Ike Dike-style storm plan gets the OK

IkeXDikeXdrawingBy Mary Alys Cherry

It’s been several years in the making, but at long last we have a Storm Surge Protection Plan, which some might call the Ike Dike on Steroids.

The Gulf Coast Community Protection and Recovery District or GCCPRD has released the long-awaited Phase 3 of its 30-month Storm Surge Suppression Study of the six-county region that was devastated by Hurricane Ike in 2008 and is most vulnerable to storm surge.

It includes a large navigation gate across the mouth of Galveston Bay. As Bay Area Houston Economic Partnership Executive Director of Special Initiatives Dan Seal said, it is “essentially what we have known as Dr. Bill Merrell’s ‘Ike Dike’ — to wit, a spinal levee/dune/seawall barrier extending 55 miles from High Island to San Luis Pass” with a large navigation gate linking Bolivar Peninsula and Galveston Island and comprised of 25 vertical lift gates and a navigation opening for ships to traverse the Houston Ship Channel.

The plan was strongly favored by the several hundred local residents attending a public forum on the subject at the League City Civic Center March 22.

The plan also calls for an additional, much smaller navigation gate (maybe even an inflatable structure which only arises from the seafloor when needed) at the entrance to Clear Lake at Kemah plus a modified Galveston ring levee (which affords additional protection to the commercially developed east side of Galveston Island from potential backside surge flooding from the north from Offatts Bayou).

The Galveston ring levee would ring, or surround, the east side of the Island and is separate and apart from the existing Galveston wall.

“The results of the study,” the GCCPRD said, “clearly illustrate the need for a storm surge protection system in the six-county region to mitigate current and future risks to the public, the economy, and the environment. The recommendations put forward in this report establish a framework for a plan and serve as a call to action for local, state, and federally elected officials to become advocates for coastal protection.

“The time has come to move beyond concepts and feasibility studies and begin preliminary engineering design and construction of the system. The solution is actionable provided there is the will at the local, state, and federal level to make the necessary strategic investments. Until the full system is built, the entire region will remain at risk to surge flooding from tropical events.”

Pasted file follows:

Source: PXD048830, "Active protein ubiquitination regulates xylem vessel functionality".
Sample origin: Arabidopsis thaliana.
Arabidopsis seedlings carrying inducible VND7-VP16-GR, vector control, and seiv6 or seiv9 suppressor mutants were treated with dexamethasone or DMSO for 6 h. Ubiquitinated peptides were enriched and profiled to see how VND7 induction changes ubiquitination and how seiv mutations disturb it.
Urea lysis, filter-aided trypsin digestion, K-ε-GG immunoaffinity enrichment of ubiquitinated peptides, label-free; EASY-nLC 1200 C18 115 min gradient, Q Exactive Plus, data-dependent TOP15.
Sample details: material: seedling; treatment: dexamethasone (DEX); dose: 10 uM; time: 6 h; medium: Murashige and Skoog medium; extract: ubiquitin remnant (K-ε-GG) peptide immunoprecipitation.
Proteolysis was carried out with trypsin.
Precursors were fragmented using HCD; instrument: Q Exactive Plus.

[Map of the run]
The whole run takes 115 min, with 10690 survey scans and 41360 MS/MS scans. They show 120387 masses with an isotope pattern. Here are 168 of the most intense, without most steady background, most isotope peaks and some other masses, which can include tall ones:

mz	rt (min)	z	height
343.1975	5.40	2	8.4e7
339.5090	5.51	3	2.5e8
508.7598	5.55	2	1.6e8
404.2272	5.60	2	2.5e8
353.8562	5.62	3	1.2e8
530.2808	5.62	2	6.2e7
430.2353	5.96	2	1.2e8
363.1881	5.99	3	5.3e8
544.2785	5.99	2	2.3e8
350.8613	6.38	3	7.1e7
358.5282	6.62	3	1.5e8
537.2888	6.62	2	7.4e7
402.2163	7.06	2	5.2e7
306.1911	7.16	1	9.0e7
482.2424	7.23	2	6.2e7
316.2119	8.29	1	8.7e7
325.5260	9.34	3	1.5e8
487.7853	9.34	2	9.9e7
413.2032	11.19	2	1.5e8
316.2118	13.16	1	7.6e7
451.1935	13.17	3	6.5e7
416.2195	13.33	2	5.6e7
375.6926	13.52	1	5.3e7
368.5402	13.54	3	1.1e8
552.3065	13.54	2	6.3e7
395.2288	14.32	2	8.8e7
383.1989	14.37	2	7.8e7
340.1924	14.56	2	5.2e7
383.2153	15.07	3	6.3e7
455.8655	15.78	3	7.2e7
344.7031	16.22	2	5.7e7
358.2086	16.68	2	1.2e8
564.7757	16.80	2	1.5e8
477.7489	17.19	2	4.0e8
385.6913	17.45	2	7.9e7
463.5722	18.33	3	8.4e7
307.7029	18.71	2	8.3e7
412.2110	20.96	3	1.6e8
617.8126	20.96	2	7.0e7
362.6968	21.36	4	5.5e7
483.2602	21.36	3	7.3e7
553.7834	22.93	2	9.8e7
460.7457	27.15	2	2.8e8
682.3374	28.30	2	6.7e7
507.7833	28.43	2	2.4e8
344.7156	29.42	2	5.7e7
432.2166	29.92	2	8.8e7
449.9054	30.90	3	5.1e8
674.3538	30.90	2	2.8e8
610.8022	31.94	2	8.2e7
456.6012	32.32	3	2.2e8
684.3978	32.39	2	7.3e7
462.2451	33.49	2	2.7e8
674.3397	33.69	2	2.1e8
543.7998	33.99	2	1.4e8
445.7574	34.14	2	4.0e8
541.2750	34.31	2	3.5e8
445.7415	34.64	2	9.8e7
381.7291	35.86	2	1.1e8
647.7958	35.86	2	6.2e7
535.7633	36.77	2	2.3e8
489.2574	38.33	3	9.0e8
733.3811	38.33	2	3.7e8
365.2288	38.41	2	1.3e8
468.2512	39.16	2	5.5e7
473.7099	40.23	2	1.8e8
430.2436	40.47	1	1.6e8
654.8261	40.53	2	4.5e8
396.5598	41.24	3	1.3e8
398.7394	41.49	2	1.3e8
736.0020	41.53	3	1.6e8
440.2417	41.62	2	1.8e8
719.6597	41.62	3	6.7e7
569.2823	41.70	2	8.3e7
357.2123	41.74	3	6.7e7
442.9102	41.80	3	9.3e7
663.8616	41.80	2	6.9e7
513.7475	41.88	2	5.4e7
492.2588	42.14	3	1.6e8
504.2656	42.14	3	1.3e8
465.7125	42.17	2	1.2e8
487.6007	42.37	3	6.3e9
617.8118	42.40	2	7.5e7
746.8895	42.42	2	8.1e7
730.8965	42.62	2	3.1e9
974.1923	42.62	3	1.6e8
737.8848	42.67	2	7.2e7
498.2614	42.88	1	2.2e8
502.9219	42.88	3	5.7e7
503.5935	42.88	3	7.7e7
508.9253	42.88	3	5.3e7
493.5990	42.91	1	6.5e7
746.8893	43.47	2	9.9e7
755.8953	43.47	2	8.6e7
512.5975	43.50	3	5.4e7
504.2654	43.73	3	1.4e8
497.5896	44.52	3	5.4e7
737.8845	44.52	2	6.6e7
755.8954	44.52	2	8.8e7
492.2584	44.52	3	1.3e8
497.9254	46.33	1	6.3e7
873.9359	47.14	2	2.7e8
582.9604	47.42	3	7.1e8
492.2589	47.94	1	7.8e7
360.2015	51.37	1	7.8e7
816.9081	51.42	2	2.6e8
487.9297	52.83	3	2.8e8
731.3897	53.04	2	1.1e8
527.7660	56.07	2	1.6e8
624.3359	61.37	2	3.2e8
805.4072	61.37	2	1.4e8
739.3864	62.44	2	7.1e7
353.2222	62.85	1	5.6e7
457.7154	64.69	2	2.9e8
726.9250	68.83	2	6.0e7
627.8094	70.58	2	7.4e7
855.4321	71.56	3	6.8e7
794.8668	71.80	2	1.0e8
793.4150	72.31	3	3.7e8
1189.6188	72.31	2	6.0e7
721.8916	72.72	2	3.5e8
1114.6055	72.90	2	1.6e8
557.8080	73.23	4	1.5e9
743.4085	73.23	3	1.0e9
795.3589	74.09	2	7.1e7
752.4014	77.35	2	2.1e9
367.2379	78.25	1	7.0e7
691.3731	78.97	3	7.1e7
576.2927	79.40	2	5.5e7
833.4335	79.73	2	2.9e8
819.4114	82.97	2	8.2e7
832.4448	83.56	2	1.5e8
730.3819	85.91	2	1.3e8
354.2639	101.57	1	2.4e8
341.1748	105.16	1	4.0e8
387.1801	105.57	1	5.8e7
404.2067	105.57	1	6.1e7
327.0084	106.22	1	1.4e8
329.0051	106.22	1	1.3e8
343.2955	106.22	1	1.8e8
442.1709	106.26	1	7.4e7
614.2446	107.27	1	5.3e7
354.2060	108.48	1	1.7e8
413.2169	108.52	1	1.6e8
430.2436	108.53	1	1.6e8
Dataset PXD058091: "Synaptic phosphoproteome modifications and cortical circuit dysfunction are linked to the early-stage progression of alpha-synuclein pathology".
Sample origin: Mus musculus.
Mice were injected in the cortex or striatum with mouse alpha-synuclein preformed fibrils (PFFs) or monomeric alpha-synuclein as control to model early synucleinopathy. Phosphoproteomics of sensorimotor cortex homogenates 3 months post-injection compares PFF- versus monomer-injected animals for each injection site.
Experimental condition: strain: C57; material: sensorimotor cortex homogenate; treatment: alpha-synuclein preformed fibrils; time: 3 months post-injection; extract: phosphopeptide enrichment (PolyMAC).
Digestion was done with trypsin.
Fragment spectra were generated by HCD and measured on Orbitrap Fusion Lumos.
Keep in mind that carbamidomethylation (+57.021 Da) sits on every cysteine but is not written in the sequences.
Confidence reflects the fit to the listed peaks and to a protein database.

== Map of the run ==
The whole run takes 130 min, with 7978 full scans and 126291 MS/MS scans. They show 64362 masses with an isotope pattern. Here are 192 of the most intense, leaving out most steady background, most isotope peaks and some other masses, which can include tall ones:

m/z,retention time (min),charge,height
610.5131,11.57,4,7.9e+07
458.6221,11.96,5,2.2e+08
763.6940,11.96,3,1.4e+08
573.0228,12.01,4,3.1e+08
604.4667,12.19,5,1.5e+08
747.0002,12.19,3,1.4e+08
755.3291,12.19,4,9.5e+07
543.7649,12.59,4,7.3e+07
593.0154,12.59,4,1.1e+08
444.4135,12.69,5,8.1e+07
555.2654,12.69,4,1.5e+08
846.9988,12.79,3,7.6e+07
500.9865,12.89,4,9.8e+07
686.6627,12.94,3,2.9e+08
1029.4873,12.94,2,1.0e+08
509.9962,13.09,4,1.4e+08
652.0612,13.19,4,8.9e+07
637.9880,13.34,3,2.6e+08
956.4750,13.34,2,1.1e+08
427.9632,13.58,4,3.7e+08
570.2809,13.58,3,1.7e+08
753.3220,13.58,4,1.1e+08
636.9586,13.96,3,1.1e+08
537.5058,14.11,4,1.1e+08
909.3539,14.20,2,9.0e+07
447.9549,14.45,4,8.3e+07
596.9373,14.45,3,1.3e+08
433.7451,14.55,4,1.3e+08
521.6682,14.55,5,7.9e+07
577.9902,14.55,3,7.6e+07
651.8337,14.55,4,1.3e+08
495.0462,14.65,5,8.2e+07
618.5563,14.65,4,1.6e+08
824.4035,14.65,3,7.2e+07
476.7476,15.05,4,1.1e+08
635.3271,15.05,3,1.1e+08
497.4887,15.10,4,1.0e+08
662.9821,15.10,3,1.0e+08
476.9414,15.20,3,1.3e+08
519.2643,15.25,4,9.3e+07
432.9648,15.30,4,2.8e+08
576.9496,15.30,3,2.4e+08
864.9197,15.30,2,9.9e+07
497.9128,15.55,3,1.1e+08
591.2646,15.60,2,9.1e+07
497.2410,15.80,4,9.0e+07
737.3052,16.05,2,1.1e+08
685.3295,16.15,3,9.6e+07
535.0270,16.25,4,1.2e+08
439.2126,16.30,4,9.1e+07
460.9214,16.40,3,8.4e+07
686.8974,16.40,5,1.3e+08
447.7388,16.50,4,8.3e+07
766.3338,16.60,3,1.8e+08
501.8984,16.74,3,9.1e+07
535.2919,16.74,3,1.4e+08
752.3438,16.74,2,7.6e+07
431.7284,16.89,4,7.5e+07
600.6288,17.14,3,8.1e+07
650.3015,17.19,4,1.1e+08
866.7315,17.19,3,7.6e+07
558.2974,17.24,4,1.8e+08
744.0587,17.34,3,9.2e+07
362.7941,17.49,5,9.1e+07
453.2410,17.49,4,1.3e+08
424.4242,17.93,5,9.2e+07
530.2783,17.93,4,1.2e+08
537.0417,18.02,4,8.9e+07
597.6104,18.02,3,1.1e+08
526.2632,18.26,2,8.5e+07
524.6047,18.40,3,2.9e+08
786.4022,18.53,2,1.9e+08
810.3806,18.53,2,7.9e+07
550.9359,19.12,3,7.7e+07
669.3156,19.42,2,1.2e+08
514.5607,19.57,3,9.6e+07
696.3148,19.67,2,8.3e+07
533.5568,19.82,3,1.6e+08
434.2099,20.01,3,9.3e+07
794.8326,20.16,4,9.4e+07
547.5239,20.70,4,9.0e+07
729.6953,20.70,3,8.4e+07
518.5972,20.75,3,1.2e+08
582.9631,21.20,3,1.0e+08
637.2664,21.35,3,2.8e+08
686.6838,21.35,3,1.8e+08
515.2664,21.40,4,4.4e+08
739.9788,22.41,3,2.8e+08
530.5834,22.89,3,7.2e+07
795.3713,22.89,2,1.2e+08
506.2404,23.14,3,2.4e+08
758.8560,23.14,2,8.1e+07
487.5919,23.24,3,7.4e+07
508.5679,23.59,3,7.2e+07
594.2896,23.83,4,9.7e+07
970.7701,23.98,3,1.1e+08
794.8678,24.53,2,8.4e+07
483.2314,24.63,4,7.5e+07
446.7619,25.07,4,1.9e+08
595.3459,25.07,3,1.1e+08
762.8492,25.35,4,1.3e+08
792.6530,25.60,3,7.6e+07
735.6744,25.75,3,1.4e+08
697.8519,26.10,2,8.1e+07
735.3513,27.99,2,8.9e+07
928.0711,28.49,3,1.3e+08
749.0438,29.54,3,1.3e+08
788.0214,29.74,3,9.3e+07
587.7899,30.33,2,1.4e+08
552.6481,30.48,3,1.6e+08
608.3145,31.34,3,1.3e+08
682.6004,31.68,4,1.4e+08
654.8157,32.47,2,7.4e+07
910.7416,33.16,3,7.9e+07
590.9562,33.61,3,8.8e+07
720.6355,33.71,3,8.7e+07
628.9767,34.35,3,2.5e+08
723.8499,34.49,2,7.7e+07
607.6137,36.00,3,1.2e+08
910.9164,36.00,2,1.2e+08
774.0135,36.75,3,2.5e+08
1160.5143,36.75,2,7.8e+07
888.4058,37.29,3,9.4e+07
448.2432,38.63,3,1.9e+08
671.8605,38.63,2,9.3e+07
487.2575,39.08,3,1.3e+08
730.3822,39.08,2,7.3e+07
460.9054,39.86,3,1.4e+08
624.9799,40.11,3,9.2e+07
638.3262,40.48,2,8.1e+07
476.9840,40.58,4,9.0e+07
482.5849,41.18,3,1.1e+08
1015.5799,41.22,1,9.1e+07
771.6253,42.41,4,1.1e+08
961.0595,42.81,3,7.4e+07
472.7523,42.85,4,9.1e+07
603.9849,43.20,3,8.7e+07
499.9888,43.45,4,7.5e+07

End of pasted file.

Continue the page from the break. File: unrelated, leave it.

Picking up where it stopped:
While the plan provides a dramatic reduction in overall surge, there will still be heavily populated areas that can expect to experience four to 12 feet of surge-related flooding the GCCPRD warned.

“The addition of the Galveston ring levee and a navigation gate at Clear Lake, to the coastal spine will enhance protection for the City of Galveston, Seabrook, Taylor Lake Village, El Lago, Clear Lake Shores and Kemah. With the coastal spine in place, the structure design elevation for the modified Galveston ring levee is expected to be in the 12 to 15 feet range, which is much lower than the 23 feet originally proposed,“ the GCCPRD said.

The plan is broken down into three regional alternatives with the Coastal Spine plan — long advocated by Texas A&M Galveston officials and dozens of area city councils — suggested for the Central Region, which stretches 55 miles from High Island in the north to San Luis Pass in the south, with a Galveston Ring Levee and the navigation gate structure, which can be closed when a hurricane approaches.

Total cost of the coastal protection plan is $11.6 billion, the GCCPRD said, noting that “the total damage caused by Hurricane Ike alone was over $30 billion.”

“The upper Texas coast,” it added, “has a population of more than 6 million people, generates over 31 percent of the state’s $1.4 trillion gross domestic product and has a significant role in our nation’s energy industry and our national security. In comparison, the federal government invested $14.5 billion in hurricane protection for New Orleans…to protect a population of 900,000 people.”

Phase 4 of the study will include environmental studies, public outreach and update damage curves for petrochemical facilities.

The GCCPRD was formed by Harris, Galveston, Brazoria, Chambers, Jefferson and Orange Counties to determine how coastal communities can reduce the damaging impact of future storms. The study is being funded by the Texas General Land Office through a $3.9 million HUD block grant.

3 Commentss to “Ike Dike-style storm plan gets the OK”

  1. Tracy Melancon says:

    What about the city Shoreacres, Tx. Will it be protected?

  2. Valarie Hawley says:

    Let’s get it going. This has been dragged out too long already. I live in San Leon at about 7 feet above sea level. Could really use some help in the flood alleviation dept.

  3. Anita Willis says:

    When building any of these structures, build them as high as possible to eliminate as much storm surge for a Catagory 5 Hurricane. Underbuilding structures would be a waste of funding should a Catagory 5 Hurricane hit our area. Thank you.

Leave a Reply